published on November 6, 2019 - 12:12 PM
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(AP) — California’s Supreme Court justices seemed skeptical Wednesday of a state law requiring President Donald Trump to disclose his tax returns if he wants to be a candidate in the state’s primary election next spring.

The justices wondered in a rapid-fire hour of questioning if the nation’s first such law might hypothetically be expanded to include all sorts of things, from birth certificates to psychiatric records. A federal judge already temporarily blocked the state law requiring presidential candidates to release their tax returns to run in California’s March 3 presidential primary.

Could candidates also be required to swear they’re not Communists or never committed adultery, asked Justice Joshua Groban. How about requiring that they disclose five years of their school report cards, added Justice Ming Chin.

Supervising Deputy Attorney General Jay Russell argued that the Legislature has discretion to set restrictions.

“The Legislature can then tack on any number of additional requirements?” Chin asked. “Where does it end?”

The requirement violates the California Constitution, specifically a 1972 voter-approved amendment guaranteeing that all recognized candidates must be on the ballot, said attorney Thomas Hiltachk, arguing on behalf of the California Republican Party and chairwoman Jessica Millan Patterson.

They filed the state lawsuit challenging Democratic Gov. Gavin Newsom’s signing in July of the law aimed at the Republican president.

The opponents said keeping Trump off the ballot could lower voter turnout in the primary, hurting Republican legislative and congressional candidates’ chances of reaching the general election. That’s because California’s top-two primary system sends the two highest vote-getters in the primary to the general election regardless of party.

But the state’s lawyers said it’s a common-sense requirement so that voters can gauge candidates’ “financial status and honesty concerning financial matters.”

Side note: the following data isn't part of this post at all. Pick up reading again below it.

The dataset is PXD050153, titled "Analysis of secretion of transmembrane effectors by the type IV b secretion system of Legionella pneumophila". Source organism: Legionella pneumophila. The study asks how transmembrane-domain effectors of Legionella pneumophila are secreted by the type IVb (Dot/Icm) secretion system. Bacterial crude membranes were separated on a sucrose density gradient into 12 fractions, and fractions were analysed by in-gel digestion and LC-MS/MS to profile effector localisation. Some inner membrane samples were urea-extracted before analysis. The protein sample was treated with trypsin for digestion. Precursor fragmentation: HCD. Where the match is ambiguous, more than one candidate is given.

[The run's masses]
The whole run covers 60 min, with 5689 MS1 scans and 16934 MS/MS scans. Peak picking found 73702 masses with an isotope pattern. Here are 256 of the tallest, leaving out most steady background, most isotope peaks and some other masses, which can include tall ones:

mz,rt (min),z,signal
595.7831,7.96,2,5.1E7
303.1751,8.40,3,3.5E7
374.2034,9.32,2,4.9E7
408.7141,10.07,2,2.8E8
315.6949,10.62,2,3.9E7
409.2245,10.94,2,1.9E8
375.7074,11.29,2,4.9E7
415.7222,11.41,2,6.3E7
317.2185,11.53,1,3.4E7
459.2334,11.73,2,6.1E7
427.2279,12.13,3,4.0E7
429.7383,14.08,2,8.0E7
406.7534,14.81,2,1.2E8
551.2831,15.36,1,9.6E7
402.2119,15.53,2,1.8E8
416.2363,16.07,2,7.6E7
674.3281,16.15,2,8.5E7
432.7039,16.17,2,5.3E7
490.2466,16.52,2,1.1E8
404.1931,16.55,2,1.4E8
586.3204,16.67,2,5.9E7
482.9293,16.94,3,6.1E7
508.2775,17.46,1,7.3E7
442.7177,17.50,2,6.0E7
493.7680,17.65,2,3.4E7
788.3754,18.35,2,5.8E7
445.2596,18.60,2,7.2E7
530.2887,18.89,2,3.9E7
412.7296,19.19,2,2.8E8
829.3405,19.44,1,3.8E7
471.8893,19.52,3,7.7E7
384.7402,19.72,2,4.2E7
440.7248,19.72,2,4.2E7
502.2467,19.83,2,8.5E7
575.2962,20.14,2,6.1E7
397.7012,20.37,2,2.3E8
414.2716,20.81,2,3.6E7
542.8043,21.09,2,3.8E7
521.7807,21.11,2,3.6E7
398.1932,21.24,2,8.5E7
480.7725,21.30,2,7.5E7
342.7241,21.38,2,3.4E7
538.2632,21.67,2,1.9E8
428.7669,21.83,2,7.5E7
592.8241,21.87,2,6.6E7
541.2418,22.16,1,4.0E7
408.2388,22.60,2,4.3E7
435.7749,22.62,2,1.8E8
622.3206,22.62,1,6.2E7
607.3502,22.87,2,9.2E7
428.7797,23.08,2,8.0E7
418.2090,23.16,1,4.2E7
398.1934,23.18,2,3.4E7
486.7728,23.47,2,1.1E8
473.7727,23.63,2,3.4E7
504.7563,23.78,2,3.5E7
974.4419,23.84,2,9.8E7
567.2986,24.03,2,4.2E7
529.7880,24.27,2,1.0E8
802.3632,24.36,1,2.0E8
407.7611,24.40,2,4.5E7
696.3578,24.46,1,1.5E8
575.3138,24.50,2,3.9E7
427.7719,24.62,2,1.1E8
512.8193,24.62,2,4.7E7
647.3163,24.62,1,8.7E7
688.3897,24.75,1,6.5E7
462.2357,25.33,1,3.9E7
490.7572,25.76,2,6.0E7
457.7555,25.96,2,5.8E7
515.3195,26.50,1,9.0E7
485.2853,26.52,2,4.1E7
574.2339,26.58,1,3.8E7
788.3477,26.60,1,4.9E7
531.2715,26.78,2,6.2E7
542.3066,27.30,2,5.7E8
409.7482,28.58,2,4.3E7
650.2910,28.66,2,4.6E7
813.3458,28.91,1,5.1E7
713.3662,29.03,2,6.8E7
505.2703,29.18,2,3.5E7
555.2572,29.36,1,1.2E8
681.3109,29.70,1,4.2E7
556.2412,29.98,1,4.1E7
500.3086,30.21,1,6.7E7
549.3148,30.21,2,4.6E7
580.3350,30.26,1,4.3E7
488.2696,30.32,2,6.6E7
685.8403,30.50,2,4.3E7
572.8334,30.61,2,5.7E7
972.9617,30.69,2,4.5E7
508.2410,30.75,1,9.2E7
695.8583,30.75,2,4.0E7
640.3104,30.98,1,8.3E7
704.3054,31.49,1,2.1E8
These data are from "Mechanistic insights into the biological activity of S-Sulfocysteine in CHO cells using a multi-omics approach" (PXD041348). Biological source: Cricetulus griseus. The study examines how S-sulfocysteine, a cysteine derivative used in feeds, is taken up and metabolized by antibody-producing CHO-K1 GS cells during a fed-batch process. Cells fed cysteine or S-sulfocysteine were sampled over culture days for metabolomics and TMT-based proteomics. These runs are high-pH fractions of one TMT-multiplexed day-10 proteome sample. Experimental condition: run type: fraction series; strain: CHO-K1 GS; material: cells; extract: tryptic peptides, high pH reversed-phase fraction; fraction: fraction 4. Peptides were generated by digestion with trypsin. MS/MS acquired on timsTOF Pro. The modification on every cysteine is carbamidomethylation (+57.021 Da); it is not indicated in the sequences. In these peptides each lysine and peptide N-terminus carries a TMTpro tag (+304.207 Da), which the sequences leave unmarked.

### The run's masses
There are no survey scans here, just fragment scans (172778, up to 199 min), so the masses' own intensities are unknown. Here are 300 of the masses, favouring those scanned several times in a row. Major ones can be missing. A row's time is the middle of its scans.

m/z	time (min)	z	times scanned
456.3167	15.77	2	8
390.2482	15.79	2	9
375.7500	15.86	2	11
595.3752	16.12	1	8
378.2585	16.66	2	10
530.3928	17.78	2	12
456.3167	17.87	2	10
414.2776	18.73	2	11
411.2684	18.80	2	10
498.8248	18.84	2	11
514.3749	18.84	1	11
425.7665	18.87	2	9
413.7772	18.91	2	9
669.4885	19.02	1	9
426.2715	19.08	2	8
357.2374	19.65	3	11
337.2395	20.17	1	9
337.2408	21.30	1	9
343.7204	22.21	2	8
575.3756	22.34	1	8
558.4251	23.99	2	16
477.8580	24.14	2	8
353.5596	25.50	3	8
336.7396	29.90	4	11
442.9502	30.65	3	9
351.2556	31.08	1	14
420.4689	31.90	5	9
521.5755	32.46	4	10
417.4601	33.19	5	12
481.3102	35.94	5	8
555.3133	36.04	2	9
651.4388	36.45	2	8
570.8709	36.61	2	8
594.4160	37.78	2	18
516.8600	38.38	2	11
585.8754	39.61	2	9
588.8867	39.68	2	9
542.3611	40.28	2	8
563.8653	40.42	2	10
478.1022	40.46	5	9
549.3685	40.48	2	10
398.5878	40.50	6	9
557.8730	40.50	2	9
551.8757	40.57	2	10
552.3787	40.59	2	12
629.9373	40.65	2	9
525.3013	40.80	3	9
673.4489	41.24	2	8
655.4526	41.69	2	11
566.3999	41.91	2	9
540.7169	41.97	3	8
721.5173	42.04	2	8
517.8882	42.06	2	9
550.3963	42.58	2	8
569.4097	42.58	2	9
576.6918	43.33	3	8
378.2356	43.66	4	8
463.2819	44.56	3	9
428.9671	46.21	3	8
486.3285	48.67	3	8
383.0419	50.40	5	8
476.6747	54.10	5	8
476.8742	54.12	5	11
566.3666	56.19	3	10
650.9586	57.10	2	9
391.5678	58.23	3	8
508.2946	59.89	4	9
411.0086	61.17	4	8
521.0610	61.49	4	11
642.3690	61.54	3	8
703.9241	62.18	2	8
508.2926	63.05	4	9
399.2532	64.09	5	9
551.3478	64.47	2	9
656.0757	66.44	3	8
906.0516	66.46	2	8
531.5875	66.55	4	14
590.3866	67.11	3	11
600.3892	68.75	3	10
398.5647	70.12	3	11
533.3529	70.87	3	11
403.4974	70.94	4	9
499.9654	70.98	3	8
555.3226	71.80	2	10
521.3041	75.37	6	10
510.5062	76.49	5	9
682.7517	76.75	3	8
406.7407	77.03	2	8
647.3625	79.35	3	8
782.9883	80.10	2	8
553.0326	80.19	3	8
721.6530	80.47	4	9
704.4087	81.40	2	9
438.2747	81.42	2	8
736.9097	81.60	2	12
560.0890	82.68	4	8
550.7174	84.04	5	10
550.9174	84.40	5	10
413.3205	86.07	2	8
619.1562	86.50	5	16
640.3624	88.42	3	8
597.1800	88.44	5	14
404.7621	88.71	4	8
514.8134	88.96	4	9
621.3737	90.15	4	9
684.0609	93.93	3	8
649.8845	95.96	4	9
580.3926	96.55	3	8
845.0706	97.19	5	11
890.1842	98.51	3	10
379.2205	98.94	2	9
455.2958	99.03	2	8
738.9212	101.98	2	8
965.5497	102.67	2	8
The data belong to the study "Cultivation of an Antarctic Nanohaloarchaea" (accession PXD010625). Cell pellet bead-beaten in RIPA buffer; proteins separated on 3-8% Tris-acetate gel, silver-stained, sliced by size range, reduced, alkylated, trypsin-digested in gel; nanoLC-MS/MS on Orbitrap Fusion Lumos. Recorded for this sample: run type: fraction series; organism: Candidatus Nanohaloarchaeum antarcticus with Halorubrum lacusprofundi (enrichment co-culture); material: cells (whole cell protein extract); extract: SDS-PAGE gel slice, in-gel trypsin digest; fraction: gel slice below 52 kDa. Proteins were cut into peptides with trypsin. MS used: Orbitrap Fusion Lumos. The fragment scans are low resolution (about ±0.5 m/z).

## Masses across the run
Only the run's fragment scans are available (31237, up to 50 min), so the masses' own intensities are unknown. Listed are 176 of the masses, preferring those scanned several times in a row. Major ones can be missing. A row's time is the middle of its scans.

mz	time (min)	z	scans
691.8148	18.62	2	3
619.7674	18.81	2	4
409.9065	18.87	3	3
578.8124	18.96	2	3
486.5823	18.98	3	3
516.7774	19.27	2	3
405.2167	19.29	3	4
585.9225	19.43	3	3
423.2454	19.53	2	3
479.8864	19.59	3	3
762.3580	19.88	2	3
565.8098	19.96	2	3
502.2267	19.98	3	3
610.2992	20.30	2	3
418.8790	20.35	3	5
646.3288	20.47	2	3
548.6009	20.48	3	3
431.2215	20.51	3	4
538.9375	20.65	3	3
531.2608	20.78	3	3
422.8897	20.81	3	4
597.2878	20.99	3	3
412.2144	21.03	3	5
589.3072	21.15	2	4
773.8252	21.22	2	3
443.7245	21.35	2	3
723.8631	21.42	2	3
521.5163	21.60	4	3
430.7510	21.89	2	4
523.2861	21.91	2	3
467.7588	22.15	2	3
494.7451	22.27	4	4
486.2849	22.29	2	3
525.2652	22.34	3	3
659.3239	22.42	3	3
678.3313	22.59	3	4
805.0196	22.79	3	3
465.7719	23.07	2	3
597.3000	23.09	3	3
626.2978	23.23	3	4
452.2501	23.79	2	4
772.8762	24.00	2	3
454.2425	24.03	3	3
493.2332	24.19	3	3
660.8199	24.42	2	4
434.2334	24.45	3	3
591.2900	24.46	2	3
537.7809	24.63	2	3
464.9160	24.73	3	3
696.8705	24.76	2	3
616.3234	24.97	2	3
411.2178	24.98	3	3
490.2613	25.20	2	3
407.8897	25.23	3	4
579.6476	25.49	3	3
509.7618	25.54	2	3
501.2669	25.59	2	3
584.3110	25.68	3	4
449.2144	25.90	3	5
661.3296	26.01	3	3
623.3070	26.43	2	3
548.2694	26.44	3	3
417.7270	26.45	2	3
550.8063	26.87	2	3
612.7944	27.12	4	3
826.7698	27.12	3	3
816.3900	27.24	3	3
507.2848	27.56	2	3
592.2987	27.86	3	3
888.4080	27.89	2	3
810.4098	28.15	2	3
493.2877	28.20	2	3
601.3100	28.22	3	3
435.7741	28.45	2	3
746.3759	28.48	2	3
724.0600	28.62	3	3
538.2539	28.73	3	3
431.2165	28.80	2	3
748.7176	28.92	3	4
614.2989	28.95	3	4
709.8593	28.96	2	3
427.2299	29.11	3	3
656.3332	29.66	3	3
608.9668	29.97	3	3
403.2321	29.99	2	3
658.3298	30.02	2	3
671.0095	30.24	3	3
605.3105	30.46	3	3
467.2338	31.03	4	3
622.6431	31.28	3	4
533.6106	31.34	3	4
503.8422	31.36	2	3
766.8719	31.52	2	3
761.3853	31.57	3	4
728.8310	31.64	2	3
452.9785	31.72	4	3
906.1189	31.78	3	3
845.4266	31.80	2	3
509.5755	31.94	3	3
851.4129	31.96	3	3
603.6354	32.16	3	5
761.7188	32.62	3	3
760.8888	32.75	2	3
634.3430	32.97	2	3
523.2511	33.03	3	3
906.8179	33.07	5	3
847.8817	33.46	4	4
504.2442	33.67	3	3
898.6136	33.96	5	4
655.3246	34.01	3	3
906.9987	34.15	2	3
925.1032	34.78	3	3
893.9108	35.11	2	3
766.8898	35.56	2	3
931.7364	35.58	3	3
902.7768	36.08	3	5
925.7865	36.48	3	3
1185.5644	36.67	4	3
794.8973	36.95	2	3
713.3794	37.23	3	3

The justices sped up their usual timetable because the deadline to file tax returns for California’s March 3 presidential primary would be Nov. 26 if the law survives. But the state’s appeal of the federal judge’s order will extend past that deadline, and the court could take up to 90 days to rule.

State officials would not say why they have not sought a faster review by the 9th U.S. Circuit Court of Appeals or if that means they are giving up on getting Trump’s returns in time for next year’s election.

Most major Democratic presidential candidates already publicly disclosed their personal income tax returns. Trump broke with decades of tradition in refusing to release his returns, citing an ongoing Internal Revenue Service audit.

The justices’ consideration comes the same week that a federal appeals court in New York ruled that Trump’s tax returns can be turned over to grand jury that would usually keep them from public view.

Manhattan District Attorney Cyrus R. Vance Jr. is seeking the returns as part of a broader investigation that includes payments made to buy the silence of porn actress Stormy Daniels and Playboy centerfold Karen McDougal, both of whom claim they had affairs with the president before the 2016 presidential election. Trump has denied the allegations.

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